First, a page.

Rebecca Jacobson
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Where the Orphans Practice Meditation and Learn Kung Fu

November 30, 2009 @ 2:36 AM | Permalink

The man wears a wide, bark-strip hat, a long gray robe, and simple pair of sandals. He clutches a mango in one hand and crouches among a group of boys. They chat and laugh together. The man? A practicing Buddhist. The boys? Malawian orphans. Their shared language? Chinese.

China is the world’s biggest investor in Malawi, with its most obvious influence seen in massive building projects and controversial uranium mining. With this venture pattern, a place like Amitofo Care Centre seems beyond anomalous. The focus here is neither construction nor mineral extraction. No, this is a place where the chief responsibility is “to transmit the Dharma in Africa and continue the Buddha’s spiritual life,” according to the posted list of work ethics.

My friends and I stumbled down a dusty, rutted road to find Amitofo, an orphanage established by a Taiwanese Buddhist in 2005. The sprawling, manicured complex plays home to more than 200 Malawian orphans and qualifies as one of the most curious places I’ve ever visited. On our stroll through the grounds, we greeted women preparing colossal quantities of bitter greens and nsima, the traditional Malawian maize porridge. We removed our shoes and entered the temple, with its imposing gold statues of Buddha and its soft mats for the children’s regular meditation practice. We cheered on a group of boys as they showed off their kung fu moves, sliding into the splits and scissoring their hands in front of them. We passed a cluster of girls who flashed us a “V” with their fingers, that stereotype of Asian tourists. We scanned a wall of drawings, where sketches of big-eared elephants abutted anime-style superheroes. We met local and foreign staff, all of whom brought their hands to the prayer position and bowed their heads to greet us.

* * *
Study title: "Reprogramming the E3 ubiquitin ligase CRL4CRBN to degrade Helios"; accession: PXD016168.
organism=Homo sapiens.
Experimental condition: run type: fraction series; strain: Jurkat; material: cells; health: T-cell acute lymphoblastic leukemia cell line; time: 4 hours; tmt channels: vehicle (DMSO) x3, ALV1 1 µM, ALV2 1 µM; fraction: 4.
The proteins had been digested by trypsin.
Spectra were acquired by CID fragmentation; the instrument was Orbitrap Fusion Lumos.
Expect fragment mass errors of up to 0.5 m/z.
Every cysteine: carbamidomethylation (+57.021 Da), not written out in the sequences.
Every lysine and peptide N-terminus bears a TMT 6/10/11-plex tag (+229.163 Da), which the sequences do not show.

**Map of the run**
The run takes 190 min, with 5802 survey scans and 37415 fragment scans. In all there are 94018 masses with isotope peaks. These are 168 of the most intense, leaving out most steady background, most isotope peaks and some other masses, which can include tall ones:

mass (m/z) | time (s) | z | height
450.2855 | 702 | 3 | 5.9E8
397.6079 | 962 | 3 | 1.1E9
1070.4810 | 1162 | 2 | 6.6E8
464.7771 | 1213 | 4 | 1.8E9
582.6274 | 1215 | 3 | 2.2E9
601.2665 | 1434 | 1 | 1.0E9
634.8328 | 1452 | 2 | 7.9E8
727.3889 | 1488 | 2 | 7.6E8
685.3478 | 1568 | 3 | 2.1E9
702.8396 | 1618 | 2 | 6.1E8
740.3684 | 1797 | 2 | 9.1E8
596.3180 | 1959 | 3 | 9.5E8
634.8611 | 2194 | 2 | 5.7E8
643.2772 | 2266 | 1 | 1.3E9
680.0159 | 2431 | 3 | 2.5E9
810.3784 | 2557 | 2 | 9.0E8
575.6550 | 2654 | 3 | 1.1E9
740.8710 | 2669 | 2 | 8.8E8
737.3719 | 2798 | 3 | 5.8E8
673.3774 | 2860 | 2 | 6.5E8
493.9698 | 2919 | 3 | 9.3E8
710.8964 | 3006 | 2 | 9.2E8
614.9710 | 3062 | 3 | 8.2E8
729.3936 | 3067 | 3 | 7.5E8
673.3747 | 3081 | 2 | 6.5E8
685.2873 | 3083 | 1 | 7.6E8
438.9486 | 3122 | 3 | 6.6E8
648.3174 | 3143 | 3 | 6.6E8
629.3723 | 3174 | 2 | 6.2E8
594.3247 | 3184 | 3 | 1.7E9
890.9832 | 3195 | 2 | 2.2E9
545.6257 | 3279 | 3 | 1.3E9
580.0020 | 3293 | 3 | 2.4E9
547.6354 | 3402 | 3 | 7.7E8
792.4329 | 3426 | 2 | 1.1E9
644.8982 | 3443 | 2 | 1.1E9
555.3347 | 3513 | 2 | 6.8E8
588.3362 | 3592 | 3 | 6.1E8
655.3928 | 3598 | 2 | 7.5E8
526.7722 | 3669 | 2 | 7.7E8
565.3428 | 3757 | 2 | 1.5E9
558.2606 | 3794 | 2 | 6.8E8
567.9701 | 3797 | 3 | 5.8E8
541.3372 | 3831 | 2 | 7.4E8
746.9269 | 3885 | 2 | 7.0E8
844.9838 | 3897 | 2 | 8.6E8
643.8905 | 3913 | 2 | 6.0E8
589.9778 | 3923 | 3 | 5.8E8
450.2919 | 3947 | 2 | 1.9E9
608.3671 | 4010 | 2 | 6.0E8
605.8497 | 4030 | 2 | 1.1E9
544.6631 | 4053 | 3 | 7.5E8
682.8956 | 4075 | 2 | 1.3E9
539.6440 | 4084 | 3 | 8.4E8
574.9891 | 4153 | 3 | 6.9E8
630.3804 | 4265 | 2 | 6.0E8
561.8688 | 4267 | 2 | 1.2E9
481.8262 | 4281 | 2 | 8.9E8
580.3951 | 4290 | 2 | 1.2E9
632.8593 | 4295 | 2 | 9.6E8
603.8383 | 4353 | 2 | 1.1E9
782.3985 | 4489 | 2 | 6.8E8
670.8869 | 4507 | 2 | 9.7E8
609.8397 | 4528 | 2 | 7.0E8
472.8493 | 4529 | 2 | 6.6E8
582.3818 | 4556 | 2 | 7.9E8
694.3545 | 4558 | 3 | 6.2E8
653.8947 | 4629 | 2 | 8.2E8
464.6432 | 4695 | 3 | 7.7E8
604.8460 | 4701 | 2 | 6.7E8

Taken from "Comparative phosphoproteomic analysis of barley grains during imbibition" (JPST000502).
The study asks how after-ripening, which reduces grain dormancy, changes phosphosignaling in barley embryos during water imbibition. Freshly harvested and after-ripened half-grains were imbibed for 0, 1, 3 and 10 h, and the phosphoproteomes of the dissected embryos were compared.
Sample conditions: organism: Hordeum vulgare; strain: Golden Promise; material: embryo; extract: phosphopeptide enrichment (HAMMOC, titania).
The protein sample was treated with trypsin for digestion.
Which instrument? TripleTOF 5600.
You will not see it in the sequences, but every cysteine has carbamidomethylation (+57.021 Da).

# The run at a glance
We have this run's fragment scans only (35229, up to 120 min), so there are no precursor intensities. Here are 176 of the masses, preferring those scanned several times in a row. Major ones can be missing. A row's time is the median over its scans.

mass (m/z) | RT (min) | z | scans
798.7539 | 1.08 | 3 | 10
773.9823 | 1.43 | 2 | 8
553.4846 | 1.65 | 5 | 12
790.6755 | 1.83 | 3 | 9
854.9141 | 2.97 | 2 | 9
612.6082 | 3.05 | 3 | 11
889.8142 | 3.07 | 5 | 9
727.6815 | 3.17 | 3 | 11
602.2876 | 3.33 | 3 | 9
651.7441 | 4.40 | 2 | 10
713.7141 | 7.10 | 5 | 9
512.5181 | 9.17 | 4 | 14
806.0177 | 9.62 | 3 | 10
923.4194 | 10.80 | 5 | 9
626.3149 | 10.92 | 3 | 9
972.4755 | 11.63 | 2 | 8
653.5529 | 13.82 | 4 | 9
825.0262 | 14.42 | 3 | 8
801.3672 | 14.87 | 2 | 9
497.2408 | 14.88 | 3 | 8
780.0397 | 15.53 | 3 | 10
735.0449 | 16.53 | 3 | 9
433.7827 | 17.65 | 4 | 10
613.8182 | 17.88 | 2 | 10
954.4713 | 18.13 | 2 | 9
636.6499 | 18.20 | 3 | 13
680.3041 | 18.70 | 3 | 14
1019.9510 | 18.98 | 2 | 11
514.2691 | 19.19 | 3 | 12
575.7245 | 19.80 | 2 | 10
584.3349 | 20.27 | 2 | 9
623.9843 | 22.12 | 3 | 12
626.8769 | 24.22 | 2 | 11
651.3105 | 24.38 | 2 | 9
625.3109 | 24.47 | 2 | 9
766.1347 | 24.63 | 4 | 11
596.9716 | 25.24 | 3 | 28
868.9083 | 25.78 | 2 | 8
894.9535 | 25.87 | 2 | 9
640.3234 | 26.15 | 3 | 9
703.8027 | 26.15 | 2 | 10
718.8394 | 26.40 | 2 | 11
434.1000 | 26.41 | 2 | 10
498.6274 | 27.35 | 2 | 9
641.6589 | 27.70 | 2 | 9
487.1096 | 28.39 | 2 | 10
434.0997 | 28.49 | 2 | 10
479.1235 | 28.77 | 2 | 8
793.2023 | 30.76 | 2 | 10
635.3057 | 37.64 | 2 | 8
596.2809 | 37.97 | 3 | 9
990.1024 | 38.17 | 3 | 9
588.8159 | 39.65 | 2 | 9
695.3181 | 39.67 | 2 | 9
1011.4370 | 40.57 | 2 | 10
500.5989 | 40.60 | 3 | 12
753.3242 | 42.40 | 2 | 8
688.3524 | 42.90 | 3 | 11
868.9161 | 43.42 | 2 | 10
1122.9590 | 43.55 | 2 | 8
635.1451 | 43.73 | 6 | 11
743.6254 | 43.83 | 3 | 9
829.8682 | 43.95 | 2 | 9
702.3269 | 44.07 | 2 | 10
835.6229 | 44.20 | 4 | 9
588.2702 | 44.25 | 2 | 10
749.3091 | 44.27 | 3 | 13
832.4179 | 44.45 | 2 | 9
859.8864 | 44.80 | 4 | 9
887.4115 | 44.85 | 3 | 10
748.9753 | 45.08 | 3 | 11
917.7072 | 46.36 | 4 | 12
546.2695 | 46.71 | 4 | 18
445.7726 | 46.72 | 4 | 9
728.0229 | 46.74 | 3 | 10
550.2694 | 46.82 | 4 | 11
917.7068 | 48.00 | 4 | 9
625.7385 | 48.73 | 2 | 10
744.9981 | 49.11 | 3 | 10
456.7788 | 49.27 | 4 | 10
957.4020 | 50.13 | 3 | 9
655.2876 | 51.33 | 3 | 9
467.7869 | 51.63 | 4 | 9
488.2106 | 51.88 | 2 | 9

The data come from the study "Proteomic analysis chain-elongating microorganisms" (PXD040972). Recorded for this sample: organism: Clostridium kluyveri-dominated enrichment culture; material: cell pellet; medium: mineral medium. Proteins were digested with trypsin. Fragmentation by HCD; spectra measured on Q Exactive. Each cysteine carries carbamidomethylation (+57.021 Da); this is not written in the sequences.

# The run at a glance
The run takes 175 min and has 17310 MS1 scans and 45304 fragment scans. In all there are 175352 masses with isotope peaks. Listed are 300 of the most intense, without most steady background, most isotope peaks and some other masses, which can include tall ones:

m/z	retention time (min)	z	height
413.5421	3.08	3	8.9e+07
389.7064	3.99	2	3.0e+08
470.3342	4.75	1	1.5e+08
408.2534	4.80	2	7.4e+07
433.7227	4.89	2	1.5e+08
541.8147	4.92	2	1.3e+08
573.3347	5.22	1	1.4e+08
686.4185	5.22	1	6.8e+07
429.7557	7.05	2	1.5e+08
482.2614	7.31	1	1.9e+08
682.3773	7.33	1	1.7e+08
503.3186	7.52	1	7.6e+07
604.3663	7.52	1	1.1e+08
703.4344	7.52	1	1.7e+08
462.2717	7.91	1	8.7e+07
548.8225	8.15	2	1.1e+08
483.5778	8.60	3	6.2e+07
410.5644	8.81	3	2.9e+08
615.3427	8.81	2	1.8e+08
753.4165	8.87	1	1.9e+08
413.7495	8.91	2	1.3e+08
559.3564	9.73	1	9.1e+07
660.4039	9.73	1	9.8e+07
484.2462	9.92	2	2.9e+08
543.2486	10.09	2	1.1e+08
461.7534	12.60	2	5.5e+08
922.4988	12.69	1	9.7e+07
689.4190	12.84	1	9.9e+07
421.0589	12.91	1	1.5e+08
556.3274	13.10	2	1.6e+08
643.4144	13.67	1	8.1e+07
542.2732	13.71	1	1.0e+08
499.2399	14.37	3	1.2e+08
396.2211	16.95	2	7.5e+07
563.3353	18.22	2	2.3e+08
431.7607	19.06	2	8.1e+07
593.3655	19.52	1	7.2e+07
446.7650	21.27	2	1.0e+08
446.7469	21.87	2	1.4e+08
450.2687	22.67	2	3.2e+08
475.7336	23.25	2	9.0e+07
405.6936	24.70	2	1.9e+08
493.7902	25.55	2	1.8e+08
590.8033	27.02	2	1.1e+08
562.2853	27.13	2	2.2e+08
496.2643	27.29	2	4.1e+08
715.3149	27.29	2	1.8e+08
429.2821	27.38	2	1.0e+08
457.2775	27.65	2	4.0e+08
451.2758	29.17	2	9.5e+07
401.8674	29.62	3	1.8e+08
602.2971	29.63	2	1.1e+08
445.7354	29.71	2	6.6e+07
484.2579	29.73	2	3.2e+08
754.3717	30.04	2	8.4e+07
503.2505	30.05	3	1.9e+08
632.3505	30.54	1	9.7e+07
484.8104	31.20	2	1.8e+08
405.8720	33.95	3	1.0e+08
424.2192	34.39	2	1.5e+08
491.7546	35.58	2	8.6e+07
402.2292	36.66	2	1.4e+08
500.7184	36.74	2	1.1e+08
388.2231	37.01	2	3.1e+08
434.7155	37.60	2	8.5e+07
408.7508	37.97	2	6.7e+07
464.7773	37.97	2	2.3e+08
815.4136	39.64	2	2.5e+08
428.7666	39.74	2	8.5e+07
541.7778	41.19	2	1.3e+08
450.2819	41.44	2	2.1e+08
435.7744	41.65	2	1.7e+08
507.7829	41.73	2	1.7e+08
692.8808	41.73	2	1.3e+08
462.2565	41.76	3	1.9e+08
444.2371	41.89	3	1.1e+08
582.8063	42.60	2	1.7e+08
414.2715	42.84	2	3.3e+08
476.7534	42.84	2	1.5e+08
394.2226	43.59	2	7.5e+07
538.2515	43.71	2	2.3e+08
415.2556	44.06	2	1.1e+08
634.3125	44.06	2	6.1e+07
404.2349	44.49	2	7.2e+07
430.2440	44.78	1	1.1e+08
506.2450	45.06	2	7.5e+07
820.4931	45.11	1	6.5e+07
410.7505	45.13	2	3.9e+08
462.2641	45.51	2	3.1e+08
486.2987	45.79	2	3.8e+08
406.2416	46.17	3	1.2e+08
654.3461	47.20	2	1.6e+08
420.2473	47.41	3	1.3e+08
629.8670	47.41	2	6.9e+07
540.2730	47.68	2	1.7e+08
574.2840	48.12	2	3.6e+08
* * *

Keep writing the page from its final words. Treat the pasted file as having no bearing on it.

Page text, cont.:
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This orphanage was Amitofo’s first, but the organization has since built care centers in Zimbabwe, Lesotho, and Swaziland. There is a primary school on site, and another instructor works with the older orphans. Teachers follow the Malawian government’s curricular regulations — with the addition of Buddhist philosophy and Chinese language classes, of course. In their free time, the children can learn both traditional Chinese and traditional Malawian dances. When neighboring orphanages organize soccer or netball games, the Amitofo children join in. Many of the orphans have traveled abroad — 30 are currently in Malaysia to present kung fu and dance exhibitions.

Our guide, a secretary named Elven, offers us more tea after we complete our informal tour of the compound. I continue reading the list of ethics and rules. Smile and speak softly. Offer hope to others. Treat people with politeness. No killing (not even mosquitoes!). No gossip. No gambling. No intoxicants. No meat, fish, onion, garlic, or leek.

A ban on meat and fish, sure. But onions, garlic, leek? “Ah,” chuckles Elven. “These foods will expand, how you say, the desire. You understand?”

I tell him I do. But along with the rest of my surroundings, I’m still puzzling things out.

 

P.S. Lovely readers, Landlocked is going on hiatus for a few weeks. I’m taking off for epic travels on Saturday and won’t be posting while I’m away, but expect crazy stories when I return. Bribing border officers in Mozambique? Dodging police roadblocks in Zimbabwe? Taking tipply wine tours in South Africa? Gorging myself on German pastries in Namibia? Bungee jumping at Victoria Falls? (Just kidding, Mom!) See you in 2010.

Comments

Posted on 12/17/2009 by

Diana Cepsyte

Diana Cepsyte

Landlocked (Rebecca), just read your article, and it sounds wonderfully neat. I want to visit so many places in my life, before I'm thirty, and where you're going, well, those are some of the places I want to see, quite, qutie so. I think I'll bungee jump one day, though, wait, probably skydive first, after gradaution in May :), hihi. Anyways, it sounds like you're having an adventure, and it's a one heck of a great, great ride! Enjoy yourself and be safe ;). D.

Posted on 12/19/2009 by

Alaina Rose

Alaina Rose

Wow, this sounds amazing! I SO wish I could go there and experience that and even be a part of that little school! Enjoy your travels!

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Rebecca: I love the ending and I LOVE the second picture with the bright blue guy and the sepia tobacco. Angela

Angela Allen on Trafficking in Tobacco 2009-09-29

Thanks Angela! The second photo is my favorite as well.

Rebecca Jacobson on Trafficking in Tobacco 2009-09-30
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